Mitchell, who was asked to undertake the assessment by Windham School Superintendent Frank Bass, met with school officials during their board meeting on Tuesday, November 6 to discuss the results of his investigation.  Bass took on the job of superintendent for SAU #28 (Windham and Pelham) this past July, three months after voters approved the current high school plans.  

Last March the Windham School Board placed a number of warrant articles on the ballot.  One of them, warrant article 3, would have added a lecture hall and a small multi purpose gym and outdoor lighting and outdoor bleachers and a greenhouse and to convert one playing field to a turf sports field at the High School to those facilities already approved.  This warrant article required a 60 percent vote, but did not garner a majority vote from residents.  Since that time additional work has been done and is continuing to be done by the superintendent and school board.

According to Mitchell, in his opinion, the most important aspects that the new high school is missing are a track, a second gymnasium, which failed at the March 2007 ballot, and an extra soccer field.  Mitchell said these are things the future Windham High School needs when the doors are opened in September of 2009.

"You still wouldn't have a Cadillac," Mitchell said, even with the added track and field components, second gym and additional soccer field, but the facility "would be sufficient" with these aspects added.

Mitchell said the need for an additional soccer field is based on what he termed "very simplistic observations."  The new high school will need to field four soccer teams (two junior varsity and two varsity; including both girls' and boys' teams, he said.  By not having the extra field, the school would provide advantages to some teams, while disadvantaging others.  The same goes for not providing a facility for track and field, Mitchell said; a sport which generally has the highest level of participation.  "It's a bad way to start out," he said.

As for the need for a second gymnasium, Mitchell said having only one gym creates "a real squeeze" when it comes to scheduling practice times and events and the setting up of equipment.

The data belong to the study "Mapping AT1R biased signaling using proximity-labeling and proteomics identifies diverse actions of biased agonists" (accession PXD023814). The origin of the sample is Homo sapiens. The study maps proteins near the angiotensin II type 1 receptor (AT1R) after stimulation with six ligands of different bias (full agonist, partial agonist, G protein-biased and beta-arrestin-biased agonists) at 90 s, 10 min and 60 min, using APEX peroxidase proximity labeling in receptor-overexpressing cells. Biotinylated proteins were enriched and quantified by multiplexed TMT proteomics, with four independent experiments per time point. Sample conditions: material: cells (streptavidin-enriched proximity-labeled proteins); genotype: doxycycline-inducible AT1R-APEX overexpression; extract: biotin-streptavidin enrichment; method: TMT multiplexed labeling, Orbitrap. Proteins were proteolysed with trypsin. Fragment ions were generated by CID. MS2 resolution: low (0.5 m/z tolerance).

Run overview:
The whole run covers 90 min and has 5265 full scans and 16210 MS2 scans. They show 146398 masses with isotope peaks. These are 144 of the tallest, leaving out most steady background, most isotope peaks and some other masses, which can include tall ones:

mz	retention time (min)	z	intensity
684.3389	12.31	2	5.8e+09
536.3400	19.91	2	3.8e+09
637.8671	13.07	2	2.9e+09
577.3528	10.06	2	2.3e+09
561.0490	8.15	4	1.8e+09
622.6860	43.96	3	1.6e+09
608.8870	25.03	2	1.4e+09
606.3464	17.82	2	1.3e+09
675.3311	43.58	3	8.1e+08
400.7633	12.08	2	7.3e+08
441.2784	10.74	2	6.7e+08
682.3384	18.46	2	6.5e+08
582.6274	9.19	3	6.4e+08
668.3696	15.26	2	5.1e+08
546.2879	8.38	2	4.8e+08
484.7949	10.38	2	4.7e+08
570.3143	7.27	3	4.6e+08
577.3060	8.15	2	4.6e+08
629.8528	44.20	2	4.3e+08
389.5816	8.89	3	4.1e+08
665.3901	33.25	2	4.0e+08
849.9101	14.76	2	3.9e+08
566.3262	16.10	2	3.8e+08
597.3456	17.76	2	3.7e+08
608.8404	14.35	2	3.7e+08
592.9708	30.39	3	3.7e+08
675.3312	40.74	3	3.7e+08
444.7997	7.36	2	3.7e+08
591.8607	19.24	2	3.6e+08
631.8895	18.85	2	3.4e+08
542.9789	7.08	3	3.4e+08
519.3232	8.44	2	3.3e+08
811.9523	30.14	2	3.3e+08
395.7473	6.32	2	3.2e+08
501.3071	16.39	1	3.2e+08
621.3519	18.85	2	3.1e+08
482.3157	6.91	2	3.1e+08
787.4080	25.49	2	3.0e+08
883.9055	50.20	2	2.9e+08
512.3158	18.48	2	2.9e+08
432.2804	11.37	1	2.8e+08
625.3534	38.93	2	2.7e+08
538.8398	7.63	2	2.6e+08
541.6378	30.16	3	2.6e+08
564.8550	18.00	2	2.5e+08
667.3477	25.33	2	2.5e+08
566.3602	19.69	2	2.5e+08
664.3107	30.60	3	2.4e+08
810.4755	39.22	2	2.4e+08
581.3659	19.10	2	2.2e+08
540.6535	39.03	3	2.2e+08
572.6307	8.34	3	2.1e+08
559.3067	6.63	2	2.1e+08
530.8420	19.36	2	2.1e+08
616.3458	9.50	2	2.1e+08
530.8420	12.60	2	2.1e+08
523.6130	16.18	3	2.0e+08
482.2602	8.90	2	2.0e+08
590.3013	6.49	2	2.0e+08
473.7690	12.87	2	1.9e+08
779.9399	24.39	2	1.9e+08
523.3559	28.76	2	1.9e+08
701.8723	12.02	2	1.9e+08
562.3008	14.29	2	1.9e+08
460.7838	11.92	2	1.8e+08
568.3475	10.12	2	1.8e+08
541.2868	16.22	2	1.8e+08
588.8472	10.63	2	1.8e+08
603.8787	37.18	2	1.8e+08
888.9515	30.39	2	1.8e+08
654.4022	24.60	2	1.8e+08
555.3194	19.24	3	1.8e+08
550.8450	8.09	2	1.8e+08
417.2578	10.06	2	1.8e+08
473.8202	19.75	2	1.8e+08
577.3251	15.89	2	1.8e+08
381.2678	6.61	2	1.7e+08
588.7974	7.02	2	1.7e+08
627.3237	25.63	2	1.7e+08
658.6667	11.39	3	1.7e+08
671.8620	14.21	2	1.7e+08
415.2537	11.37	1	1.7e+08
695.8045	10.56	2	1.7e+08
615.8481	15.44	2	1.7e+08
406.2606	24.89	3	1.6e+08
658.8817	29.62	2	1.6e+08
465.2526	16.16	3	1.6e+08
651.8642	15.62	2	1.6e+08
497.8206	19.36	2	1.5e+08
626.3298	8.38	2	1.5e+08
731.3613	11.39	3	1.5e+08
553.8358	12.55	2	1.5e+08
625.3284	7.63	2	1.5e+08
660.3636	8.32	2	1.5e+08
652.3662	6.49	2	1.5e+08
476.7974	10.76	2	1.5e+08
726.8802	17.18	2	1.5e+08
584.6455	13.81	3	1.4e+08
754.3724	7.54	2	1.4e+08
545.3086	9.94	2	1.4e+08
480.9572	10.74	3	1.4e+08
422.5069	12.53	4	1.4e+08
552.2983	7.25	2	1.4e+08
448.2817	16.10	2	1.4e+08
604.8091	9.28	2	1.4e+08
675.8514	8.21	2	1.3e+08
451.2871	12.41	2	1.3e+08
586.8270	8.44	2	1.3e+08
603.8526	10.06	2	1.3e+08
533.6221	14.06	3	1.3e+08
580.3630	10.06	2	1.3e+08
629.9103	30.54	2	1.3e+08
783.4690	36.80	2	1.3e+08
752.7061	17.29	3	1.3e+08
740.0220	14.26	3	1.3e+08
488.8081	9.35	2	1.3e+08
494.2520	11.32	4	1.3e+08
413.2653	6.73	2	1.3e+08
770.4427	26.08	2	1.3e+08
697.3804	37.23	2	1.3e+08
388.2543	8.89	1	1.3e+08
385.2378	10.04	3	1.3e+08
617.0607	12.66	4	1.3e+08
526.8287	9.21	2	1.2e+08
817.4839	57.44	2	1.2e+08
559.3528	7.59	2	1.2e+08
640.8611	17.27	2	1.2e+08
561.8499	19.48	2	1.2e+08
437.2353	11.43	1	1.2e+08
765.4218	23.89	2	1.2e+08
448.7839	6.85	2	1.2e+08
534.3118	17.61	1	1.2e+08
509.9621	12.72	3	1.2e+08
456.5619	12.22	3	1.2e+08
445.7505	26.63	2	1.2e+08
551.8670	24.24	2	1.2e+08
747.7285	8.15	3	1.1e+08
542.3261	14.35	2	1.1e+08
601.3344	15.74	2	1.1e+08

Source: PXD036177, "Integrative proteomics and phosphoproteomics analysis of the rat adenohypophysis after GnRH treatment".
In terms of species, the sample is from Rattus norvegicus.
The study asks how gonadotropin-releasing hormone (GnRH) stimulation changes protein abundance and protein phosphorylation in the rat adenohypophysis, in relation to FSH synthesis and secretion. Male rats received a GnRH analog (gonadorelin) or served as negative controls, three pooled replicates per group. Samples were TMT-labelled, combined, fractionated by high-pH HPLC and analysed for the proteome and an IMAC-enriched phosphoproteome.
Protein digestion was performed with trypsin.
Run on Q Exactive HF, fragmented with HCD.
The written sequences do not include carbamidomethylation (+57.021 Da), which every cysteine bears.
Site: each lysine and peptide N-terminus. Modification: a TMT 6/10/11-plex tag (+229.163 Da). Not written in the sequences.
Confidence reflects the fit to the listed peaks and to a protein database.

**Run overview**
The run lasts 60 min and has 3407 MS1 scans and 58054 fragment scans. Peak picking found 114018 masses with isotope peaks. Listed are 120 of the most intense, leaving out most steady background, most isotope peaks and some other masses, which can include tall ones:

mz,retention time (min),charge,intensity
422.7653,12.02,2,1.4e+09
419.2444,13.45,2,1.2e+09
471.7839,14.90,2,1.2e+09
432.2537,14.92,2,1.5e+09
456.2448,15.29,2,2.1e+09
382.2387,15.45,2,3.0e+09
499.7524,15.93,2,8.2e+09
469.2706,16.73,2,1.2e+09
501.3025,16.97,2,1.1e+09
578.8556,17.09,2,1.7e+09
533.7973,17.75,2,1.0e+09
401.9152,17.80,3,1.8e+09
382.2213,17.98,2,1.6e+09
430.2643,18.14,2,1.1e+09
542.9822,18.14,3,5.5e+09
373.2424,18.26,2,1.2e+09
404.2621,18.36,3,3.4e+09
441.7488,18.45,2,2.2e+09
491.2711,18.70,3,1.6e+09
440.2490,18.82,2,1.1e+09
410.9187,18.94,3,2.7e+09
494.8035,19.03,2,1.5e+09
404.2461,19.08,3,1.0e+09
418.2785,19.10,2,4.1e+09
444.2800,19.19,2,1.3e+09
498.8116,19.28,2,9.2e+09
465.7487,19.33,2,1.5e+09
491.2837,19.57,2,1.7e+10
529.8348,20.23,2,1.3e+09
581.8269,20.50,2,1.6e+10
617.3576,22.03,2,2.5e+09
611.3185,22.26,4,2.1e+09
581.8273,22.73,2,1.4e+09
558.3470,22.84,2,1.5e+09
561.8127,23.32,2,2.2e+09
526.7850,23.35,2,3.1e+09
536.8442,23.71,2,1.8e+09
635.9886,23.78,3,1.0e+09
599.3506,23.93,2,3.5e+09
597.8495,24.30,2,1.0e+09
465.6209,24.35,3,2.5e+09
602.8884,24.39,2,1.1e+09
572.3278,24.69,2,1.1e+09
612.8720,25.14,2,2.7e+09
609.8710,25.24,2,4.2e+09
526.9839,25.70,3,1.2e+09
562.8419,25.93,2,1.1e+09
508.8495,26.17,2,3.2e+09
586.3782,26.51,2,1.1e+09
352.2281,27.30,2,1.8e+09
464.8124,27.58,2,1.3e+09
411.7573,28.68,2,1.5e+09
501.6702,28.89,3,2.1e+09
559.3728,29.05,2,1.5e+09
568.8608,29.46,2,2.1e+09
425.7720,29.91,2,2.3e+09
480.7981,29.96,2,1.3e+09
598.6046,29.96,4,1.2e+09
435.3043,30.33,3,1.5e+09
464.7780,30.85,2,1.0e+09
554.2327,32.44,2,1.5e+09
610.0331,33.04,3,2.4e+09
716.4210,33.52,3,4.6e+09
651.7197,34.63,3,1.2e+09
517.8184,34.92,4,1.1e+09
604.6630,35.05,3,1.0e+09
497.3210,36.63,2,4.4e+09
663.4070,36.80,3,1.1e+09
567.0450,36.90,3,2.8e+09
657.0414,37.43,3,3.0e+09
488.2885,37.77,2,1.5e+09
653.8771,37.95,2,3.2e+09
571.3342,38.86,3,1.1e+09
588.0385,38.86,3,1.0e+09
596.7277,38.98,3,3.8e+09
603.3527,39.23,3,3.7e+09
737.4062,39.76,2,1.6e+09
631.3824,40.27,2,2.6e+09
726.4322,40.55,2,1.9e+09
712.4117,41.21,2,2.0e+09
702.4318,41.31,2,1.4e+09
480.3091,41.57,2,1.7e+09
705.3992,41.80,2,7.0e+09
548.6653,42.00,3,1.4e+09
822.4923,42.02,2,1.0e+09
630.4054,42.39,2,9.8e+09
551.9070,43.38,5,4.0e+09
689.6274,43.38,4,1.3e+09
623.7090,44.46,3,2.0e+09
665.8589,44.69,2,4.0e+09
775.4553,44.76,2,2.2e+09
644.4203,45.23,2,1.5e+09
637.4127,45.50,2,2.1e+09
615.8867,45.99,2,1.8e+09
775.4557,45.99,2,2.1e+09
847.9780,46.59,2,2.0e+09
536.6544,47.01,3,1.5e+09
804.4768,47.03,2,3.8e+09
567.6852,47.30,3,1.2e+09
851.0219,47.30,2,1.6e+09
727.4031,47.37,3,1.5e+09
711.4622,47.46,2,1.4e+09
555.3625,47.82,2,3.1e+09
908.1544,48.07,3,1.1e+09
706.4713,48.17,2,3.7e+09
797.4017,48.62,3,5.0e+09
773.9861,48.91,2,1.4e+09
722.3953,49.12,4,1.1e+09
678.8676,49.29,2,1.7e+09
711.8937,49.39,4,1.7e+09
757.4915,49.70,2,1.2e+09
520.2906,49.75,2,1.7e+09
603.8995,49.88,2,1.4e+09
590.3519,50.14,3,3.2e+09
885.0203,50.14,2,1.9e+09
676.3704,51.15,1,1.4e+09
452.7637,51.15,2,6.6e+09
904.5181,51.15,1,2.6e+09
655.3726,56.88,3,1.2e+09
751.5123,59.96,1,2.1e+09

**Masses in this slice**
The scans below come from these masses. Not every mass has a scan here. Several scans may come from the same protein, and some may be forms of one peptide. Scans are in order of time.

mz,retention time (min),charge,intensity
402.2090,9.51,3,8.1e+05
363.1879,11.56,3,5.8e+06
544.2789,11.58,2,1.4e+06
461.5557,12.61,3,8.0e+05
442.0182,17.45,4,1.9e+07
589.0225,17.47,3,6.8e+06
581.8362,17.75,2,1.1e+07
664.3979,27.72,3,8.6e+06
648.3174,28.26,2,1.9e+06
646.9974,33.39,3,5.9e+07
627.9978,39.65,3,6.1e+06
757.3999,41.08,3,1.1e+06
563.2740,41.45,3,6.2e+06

Mitchell also said he feels certain teams will be disadvantaged if they don't have an artificial turf field on which to play.  The artificial turf field was also defeated at the March, 2007 ballot and the state’s No Means No Law prohibits spending money on items that were specifically defeated at the ballot.  Currently only grass fields are planned for the new high school. 

According to Glenn Davis, owners' representative for the high school project, the cost of installing an artificial turf soccer field would be about $618,000.  The cost for an artificial turf football field would be approximately $685,000.  Payback in savings on not having to maintain a grass football or soccer field would take about six and a half to seven years, Davis said.  Also, according to Davis, the grass fields currently being constructed at the new high school site can be converted to artificial turf at some future time.

To build all these extra components prior to the opening of the high school would be more cost-efficient than adding them piece-meal later, Mitchell said.

As for where to build some of these additional athletic facilities, Mitchell said he prefers a portion of the town-owned Gage property, which is currently being proposed by some school officials for a potential land swap between the school district and the town.  Mitchell said this particular piece of the Gage property (16 acres) is better suited topographically for development than certain outlying school property.  According to Mitchell, it would also be easier to fence any fields built on the Gage land; something he said is necessary to prevent vandalism, particularly from all-terrain vehicles (ATVs).